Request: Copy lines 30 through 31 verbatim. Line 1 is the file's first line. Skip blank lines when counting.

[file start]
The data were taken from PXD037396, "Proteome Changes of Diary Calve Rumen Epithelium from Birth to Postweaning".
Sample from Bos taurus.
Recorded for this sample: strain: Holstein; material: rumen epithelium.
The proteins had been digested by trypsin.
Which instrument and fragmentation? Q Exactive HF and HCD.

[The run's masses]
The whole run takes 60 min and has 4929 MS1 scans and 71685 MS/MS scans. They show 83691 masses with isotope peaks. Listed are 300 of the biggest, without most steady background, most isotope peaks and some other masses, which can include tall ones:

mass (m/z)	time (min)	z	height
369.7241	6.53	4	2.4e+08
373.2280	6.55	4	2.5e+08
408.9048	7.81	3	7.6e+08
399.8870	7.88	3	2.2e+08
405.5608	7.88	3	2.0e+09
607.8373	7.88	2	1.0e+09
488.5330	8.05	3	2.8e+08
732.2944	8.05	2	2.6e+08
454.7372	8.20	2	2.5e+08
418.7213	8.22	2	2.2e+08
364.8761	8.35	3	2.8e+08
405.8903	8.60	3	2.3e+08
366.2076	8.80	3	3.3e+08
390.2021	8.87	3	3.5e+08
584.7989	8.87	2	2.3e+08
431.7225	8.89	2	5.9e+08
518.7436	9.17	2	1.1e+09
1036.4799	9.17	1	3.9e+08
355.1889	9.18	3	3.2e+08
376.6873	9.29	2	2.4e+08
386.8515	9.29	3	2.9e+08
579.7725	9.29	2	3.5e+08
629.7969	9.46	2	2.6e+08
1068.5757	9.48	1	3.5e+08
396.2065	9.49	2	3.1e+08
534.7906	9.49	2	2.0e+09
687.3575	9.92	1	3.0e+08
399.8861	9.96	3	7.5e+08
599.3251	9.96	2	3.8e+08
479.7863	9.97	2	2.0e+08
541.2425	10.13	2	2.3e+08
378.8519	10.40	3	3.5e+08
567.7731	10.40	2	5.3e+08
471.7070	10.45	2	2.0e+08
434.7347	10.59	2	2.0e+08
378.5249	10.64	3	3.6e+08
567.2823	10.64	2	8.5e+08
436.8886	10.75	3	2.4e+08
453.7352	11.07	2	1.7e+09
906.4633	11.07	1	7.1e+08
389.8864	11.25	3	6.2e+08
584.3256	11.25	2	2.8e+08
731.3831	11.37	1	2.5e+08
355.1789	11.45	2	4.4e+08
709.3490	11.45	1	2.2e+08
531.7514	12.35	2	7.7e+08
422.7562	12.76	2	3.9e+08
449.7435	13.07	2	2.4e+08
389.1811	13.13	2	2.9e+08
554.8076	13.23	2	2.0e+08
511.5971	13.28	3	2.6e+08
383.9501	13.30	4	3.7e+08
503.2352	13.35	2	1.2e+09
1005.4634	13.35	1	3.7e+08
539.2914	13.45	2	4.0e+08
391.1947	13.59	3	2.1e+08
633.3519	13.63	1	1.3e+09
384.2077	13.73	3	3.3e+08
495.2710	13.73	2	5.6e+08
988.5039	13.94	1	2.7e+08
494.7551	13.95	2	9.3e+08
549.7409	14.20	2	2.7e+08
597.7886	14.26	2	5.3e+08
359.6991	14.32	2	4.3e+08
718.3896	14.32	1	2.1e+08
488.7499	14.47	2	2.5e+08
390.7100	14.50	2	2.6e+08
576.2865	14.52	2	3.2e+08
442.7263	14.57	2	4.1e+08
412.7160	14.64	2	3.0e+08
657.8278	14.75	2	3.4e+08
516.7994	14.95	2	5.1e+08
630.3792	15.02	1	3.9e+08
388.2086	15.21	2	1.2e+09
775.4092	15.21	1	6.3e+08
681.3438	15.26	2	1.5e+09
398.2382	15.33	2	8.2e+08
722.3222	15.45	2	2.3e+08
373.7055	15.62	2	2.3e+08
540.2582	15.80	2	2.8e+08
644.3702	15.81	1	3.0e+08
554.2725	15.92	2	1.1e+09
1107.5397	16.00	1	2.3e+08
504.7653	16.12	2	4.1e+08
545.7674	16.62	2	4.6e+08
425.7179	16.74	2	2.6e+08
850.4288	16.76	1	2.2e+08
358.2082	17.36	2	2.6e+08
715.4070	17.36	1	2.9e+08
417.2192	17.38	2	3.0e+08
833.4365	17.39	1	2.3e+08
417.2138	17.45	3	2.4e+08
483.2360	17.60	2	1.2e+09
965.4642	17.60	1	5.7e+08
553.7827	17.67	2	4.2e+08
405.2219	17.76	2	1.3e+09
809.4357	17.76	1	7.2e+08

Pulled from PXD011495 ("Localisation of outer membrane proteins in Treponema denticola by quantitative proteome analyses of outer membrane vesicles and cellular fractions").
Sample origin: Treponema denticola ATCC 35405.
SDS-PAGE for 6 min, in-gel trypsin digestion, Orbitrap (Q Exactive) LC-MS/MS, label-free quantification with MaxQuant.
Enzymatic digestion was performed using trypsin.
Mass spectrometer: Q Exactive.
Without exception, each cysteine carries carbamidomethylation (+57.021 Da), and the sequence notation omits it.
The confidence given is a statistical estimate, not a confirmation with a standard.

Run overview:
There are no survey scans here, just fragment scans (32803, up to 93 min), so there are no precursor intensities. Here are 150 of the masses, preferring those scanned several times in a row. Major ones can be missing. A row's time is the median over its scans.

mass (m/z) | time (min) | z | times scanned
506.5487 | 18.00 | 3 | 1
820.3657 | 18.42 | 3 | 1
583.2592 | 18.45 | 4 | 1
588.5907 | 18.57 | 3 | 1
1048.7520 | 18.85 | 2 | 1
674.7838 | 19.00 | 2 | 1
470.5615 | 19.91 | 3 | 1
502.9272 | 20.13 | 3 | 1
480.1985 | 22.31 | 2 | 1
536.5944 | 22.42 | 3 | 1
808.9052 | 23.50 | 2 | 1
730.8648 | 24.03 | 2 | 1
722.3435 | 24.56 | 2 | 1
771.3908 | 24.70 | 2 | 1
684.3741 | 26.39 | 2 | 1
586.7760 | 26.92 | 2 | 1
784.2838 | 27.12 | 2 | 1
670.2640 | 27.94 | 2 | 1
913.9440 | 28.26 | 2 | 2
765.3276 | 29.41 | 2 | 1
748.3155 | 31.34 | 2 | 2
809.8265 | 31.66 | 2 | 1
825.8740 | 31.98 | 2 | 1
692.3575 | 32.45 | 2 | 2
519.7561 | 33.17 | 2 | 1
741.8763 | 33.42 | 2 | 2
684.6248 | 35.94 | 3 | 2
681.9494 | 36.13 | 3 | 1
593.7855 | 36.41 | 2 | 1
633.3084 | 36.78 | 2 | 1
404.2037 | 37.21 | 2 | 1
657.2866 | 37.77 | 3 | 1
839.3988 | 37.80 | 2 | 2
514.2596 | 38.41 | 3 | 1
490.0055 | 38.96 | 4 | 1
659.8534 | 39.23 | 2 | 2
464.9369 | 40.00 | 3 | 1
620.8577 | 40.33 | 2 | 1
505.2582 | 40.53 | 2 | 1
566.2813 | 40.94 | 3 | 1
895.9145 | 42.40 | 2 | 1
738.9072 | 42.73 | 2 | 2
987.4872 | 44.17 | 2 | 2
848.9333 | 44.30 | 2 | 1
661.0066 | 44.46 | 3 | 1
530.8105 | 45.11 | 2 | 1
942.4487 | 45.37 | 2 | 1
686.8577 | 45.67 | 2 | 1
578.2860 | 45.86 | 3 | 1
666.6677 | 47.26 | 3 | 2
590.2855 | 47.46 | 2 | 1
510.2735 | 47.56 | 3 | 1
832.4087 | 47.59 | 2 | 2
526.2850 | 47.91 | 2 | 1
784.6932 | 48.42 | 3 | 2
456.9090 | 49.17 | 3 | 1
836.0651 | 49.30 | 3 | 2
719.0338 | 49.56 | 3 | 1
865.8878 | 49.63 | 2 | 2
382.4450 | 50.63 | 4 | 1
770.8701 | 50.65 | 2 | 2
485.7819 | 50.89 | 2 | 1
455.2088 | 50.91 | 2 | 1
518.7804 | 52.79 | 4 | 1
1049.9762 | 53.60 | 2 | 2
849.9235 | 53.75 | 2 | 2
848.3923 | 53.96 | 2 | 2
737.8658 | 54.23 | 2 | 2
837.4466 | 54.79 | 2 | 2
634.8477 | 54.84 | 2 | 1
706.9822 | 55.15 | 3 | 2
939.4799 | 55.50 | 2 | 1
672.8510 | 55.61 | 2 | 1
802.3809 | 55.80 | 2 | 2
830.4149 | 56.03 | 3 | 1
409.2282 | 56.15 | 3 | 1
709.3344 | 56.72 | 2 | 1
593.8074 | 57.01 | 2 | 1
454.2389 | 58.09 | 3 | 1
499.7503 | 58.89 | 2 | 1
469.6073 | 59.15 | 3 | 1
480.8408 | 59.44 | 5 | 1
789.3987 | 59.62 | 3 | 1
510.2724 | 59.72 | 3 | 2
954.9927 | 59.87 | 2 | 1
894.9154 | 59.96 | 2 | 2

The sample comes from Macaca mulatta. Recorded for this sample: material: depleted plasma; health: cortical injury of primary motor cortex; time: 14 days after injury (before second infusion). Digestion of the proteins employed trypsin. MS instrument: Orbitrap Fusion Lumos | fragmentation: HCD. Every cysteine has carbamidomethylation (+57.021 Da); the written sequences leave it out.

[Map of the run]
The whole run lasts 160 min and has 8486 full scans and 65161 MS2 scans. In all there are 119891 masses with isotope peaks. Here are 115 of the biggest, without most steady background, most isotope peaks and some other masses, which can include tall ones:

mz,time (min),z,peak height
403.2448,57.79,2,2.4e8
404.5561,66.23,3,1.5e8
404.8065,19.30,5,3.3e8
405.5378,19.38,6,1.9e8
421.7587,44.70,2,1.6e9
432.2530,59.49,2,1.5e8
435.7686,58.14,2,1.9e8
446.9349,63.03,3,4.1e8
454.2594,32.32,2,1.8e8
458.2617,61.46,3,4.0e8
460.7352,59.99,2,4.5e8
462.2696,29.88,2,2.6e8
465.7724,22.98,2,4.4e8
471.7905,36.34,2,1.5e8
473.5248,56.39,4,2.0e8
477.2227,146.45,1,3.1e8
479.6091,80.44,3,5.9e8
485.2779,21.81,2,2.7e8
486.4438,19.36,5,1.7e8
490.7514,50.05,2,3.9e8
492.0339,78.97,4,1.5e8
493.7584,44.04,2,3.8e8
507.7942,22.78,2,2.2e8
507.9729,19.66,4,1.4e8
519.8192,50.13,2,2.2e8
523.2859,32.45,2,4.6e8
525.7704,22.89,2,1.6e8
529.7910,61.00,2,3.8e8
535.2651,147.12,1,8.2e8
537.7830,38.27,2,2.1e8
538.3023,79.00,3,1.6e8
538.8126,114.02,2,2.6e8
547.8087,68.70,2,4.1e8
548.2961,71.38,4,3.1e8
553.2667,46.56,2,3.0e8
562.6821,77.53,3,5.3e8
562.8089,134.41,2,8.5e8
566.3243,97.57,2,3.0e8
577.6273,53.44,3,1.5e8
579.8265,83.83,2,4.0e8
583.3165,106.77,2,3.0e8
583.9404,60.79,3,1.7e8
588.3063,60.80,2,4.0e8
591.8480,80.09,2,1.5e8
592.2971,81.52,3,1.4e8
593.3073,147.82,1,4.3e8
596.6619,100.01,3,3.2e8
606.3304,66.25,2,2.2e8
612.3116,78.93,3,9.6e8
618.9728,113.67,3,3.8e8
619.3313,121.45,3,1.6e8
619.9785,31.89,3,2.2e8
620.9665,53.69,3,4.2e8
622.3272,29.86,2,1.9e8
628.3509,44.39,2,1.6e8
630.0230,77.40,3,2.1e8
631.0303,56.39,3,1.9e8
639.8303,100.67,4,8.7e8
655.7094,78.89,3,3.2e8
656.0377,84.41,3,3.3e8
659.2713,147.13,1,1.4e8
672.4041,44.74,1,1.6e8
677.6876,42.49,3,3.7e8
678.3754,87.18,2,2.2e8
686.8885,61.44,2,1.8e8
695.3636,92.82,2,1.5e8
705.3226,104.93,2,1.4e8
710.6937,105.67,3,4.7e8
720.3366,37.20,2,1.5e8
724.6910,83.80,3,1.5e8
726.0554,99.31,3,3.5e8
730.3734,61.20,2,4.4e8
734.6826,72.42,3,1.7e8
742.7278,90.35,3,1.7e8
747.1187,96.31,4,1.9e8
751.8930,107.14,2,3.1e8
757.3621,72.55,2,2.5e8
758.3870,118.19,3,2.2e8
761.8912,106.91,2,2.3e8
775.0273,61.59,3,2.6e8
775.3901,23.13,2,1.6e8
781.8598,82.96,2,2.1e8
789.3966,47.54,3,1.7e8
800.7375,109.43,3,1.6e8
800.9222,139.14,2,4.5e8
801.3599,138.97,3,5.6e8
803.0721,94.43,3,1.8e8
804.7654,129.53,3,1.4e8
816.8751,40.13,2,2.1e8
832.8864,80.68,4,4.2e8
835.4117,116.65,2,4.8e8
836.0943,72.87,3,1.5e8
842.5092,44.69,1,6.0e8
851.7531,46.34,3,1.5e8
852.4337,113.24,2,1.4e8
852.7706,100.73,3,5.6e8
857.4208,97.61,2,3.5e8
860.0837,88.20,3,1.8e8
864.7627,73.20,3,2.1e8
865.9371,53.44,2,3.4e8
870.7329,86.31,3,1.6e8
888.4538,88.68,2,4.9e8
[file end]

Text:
579.7725	9.29	2	3.5e+08
629.7969	9.46	2	2.6e+08